More Like This, Please
Posts like these give me hope that Philadelphia’s startup community has a chance to be something special.
The Jack White School of Business
I’m noticing that the guys behind the blog that covers the Philly Startup Scene tend to have a better grasp on business fundamentals than some of the “startups” included in their coverage. I’m guessing it’s a blend of their own savvy, the fact that they’re learning from the successes and failures of industry they’re covering, or some combination of the two.
Either way, TechnicallyMedia co-founder Sean Blanda has a rock-solid post about the things he’s learned about his own priorities in business from musician and creative businessman Jack White.
Blanda focuses on the value of constraints as creative fuel, the importance of taking ownership of your work, and a focus on simplicity. The whole piece is a a worthwhile read, and is peppered with White Stripes videos for extra taste.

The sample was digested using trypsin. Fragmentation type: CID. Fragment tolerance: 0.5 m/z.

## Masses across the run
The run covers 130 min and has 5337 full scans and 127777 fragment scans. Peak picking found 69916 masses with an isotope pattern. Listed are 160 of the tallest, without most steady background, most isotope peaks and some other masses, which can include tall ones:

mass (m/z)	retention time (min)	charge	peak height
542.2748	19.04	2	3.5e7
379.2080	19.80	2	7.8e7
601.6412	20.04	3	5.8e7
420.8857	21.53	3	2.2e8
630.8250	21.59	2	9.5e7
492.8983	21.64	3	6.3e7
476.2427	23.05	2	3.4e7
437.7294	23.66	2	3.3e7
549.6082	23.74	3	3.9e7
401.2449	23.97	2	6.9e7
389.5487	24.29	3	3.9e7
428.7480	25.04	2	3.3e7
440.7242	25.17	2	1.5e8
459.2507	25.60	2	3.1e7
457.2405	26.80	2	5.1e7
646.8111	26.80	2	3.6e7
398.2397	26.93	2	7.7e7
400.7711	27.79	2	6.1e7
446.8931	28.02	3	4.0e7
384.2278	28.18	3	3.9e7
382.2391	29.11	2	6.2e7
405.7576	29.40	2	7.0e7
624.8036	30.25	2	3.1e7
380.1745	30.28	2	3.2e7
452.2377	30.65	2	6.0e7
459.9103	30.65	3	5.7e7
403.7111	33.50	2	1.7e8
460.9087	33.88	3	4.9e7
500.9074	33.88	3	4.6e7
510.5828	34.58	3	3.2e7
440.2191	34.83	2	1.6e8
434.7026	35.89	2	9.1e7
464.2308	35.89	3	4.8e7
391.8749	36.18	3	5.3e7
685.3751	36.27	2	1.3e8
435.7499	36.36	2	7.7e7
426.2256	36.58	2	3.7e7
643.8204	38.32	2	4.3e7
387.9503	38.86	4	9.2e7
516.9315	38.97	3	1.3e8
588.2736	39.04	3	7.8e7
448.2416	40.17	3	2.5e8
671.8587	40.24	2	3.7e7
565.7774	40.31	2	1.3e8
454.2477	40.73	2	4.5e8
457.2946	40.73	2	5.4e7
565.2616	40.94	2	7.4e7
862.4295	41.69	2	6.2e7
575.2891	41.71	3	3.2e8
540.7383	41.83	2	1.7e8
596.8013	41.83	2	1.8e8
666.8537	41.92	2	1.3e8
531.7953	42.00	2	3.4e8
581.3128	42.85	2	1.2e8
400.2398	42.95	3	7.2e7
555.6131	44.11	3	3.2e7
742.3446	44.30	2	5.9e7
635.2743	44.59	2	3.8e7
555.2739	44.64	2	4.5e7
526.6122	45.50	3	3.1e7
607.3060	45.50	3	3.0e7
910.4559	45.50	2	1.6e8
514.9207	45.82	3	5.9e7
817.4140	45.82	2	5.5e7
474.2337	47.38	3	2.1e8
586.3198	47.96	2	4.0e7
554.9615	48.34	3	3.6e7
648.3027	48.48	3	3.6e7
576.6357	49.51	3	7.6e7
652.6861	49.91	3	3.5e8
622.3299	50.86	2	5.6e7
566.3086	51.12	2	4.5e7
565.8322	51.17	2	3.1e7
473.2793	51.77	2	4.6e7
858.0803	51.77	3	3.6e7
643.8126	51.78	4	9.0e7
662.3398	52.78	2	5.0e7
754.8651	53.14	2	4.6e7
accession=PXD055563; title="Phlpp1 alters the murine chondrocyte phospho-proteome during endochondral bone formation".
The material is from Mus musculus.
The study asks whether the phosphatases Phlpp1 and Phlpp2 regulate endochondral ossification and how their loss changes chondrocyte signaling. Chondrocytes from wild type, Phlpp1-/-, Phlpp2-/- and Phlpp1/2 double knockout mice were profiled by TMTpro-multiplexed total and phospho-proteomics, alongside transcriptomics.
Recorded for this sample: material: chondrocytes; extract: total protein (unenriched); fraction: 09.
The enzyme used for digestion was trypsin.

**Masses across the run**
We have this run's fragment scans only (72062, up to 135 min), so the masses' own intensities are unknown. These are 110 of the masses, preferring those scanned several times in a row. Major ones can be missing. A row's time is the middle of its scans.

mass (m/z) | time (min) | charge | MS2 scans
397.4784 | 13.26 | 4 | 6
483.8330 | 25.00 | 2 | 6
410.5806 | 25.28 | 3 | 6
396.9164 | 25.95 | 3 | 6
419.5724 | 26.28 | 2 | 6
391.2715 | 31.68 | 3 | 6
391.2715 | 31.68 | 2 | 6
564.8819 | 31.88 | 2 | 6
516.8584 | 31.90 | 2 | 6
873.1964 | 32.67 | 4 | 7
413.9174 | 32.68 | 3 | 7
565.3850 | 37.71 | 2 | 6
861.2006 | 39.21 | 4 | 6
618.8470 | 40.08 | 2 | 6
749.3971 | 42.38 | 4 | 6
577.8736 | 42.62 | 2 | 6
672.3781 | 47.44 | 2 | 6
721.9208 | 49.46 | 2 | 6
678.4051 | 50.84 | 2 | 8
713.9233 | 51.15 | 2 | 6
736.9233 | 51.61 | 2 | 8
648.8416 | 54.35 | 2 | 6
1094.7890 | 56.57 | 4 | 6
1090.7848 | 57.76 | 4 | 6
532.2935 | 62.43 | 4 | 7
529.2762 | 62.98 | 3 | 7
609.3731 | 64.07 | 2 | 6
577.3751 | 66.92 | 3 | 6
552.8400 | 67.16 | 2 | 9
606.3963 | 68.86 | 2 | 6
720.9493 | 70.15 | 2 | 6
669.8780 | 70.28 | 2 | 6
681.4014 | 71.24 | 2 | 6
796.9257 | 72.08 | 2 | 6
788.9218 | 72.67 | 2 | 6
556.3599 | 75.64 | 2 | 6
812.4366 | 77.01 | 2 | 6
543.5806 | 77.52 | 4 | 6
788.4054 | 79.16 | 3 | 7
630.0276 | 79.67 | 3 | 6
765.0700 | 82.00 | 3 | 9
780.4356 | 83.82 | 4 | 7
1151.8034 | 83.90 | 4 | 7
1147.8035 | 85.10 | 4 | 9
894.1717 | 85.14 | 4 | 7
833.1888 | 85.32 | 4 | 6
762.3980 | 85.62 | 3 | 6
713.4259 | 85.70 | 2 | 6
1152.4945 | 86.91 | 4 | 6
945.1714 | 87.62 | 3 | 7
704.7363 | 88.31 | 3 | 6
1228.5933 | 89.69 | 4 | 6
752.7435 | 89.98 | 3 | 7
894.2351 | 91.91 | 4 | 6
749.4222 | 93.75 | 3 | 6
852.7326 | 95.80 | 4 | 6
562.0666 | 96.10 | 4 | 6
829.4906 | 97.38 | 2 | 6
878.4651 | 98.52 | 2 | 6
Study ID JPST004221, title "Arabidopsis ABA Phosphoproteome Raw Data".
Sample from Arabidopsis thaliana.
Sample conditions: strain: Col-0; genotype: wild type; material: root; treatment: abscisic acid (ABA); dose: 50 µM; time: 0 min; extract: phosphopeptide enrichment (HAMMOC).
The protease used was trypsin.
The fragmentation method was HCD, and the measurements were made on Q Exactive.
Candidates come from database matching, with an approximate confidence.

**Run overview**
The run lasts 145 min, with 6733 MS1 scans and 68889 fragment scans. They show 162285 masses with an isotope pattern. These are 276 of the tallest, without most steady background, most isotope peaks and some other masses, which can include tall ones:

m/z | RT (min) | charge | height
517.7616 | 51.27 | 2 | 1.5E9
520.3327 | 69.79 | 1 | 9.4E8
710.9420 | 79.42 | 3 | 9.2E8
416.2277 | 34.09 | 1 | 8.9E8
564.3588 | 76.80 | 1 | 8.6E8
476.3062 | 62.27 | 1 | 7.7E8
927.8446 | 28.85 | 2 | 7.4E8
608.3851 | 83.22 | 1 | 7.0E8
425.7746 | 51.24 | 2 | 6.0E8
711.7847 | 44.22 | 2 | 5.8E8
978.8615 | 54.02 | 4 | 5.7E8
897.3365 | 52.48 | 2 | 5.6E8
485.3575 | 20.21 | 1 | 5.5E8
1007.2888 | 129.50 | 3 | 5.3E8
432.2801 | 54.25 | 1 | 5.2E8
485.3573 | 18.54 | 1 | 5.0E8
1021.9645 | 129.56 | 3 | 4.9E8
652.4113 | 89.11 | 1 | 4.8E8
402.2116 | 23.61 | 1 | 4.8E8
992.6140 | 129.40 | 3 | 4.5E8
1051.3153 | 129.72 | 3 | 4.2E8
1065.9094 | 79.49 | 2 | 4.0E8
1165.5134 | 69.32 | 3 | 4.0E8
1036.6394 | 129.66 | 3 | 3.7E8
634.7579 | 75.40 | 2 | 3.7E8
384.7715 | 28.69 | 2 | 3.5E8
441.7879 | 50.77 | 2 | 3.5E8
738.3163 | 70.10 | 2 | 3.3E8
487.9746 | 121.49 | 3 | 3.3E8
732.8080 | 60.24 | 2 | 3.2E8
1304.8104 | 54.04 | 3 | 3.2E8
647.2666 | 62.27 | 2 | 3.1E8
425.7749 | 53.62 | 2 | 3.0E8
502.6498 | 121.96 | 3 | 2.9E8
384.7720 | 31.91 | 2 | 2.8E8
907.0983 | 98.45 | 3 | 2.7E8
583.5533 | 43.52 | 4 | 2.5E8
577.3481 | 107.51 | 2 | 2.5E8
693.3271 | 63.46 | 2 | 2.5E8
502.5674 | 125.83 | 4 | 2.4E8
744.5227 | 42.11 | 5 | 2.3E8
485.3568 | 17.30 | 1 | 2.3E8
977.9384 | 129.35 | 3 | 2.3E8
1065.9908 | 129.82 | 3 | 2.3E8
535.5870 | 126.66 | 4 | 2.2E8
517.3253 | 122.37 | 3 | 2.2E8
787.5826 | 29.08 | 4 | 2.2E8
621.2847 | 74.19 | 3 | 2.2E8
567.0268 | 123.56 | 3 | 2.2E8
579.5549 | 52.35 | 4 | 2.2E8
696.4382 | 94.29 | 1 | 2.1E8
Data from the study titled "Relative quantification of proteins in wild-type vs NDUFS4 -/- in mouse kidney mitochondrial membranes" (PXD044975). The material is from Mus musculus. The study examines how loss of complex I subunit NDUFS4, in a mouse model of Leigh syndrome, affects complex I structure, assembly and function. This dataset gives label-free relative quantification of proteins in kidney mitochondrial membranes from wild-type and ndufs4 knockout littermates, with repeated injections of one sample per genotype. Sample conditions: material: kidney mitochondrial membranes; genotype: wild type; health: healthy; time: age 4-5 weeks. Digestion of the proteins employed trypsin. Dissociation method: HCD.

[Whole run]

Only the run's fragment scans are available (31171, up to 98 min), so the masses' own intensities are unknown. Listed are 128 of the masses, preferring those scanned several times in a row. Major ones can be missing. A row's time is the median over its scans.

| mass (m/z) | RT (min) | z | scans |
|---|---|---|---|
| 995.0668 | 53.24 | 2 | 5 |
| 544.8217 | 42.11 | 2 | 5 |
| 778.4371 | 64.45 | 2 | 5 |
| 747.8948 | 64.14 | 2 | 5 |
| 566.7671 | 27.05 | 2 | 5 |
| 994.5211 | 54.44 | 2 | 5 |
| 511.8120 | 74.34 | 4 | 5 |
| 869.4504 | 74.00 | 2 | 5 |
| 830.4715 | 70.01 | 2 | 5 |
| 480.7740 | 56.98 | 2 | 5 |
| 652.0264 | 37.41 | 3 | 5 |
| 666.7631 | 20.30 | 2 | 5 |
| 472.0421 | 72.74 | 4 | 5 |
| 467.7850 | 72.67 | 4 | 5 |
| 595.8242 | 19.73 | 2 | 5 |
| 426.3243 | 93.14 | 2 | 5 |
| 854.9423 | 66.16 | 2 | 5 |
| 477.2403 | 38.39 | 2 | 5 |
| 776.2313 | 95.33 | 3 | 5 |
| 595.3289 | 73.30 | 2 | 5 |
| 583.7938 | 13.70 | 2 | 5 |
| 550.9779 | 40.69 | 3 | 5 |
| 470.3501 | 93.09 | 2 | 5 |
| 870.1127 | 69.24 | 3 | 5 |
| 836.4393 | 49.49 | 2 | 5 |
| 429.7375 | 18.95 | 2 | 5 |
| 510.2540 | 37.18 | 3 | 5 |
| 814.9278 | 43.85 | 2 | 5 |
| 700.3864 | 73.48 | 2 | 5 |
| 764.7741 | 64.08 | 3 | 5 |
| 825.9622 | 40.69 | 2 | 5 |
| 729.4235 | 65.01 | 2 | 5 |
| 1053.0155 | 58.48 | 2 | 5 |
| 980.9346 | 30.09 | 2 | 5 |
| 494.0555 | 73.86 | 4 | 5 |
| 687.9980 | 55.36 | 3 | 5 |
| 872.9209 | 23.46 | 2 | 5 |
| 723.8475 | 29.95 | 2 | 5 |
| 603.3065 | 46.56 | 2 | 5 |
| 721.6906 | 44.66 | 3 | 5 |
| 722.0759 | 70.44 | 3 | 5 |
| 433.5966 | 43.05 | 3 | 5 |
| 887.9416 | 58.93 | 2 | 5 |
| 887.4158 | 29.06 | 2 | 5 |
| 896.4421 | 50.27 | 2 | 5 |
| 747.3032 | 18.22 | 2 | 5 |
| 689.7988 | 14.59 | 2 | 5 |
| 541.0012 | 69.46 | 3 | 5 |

Startup Therapy Talks Trust
A new group of Indy Hall members have been self-organizing for the last few weeks for a self-titled meetup dubbed “Startup Therapy”. I’m excited to see what sort of antidote this group is able to provide for curing some of the most troubling issues I (and many others) have with Philly’s startup culture.
One of the members, Brian Glick, penned a brief post inspired by a conversation the group shared at last week’s meeting regarding selling into big companies. He mentions an article with some things to consider when selling to the BigCos. But I smiled as I read the next part:
One thing that this article overlooks (or maybe assumes) is that you need to build personal relationships based on openness and trust. Big companies are made up of real people.
Startup trends come and go, but the causes and effects of trust in business are age-old. I don’t think the article assumes anything, I think that on the whole people forget the significant impact of this simple priority. Brian’s attitude towards building trust and authentic relationships is one I wish more people made a part of their public dialogue.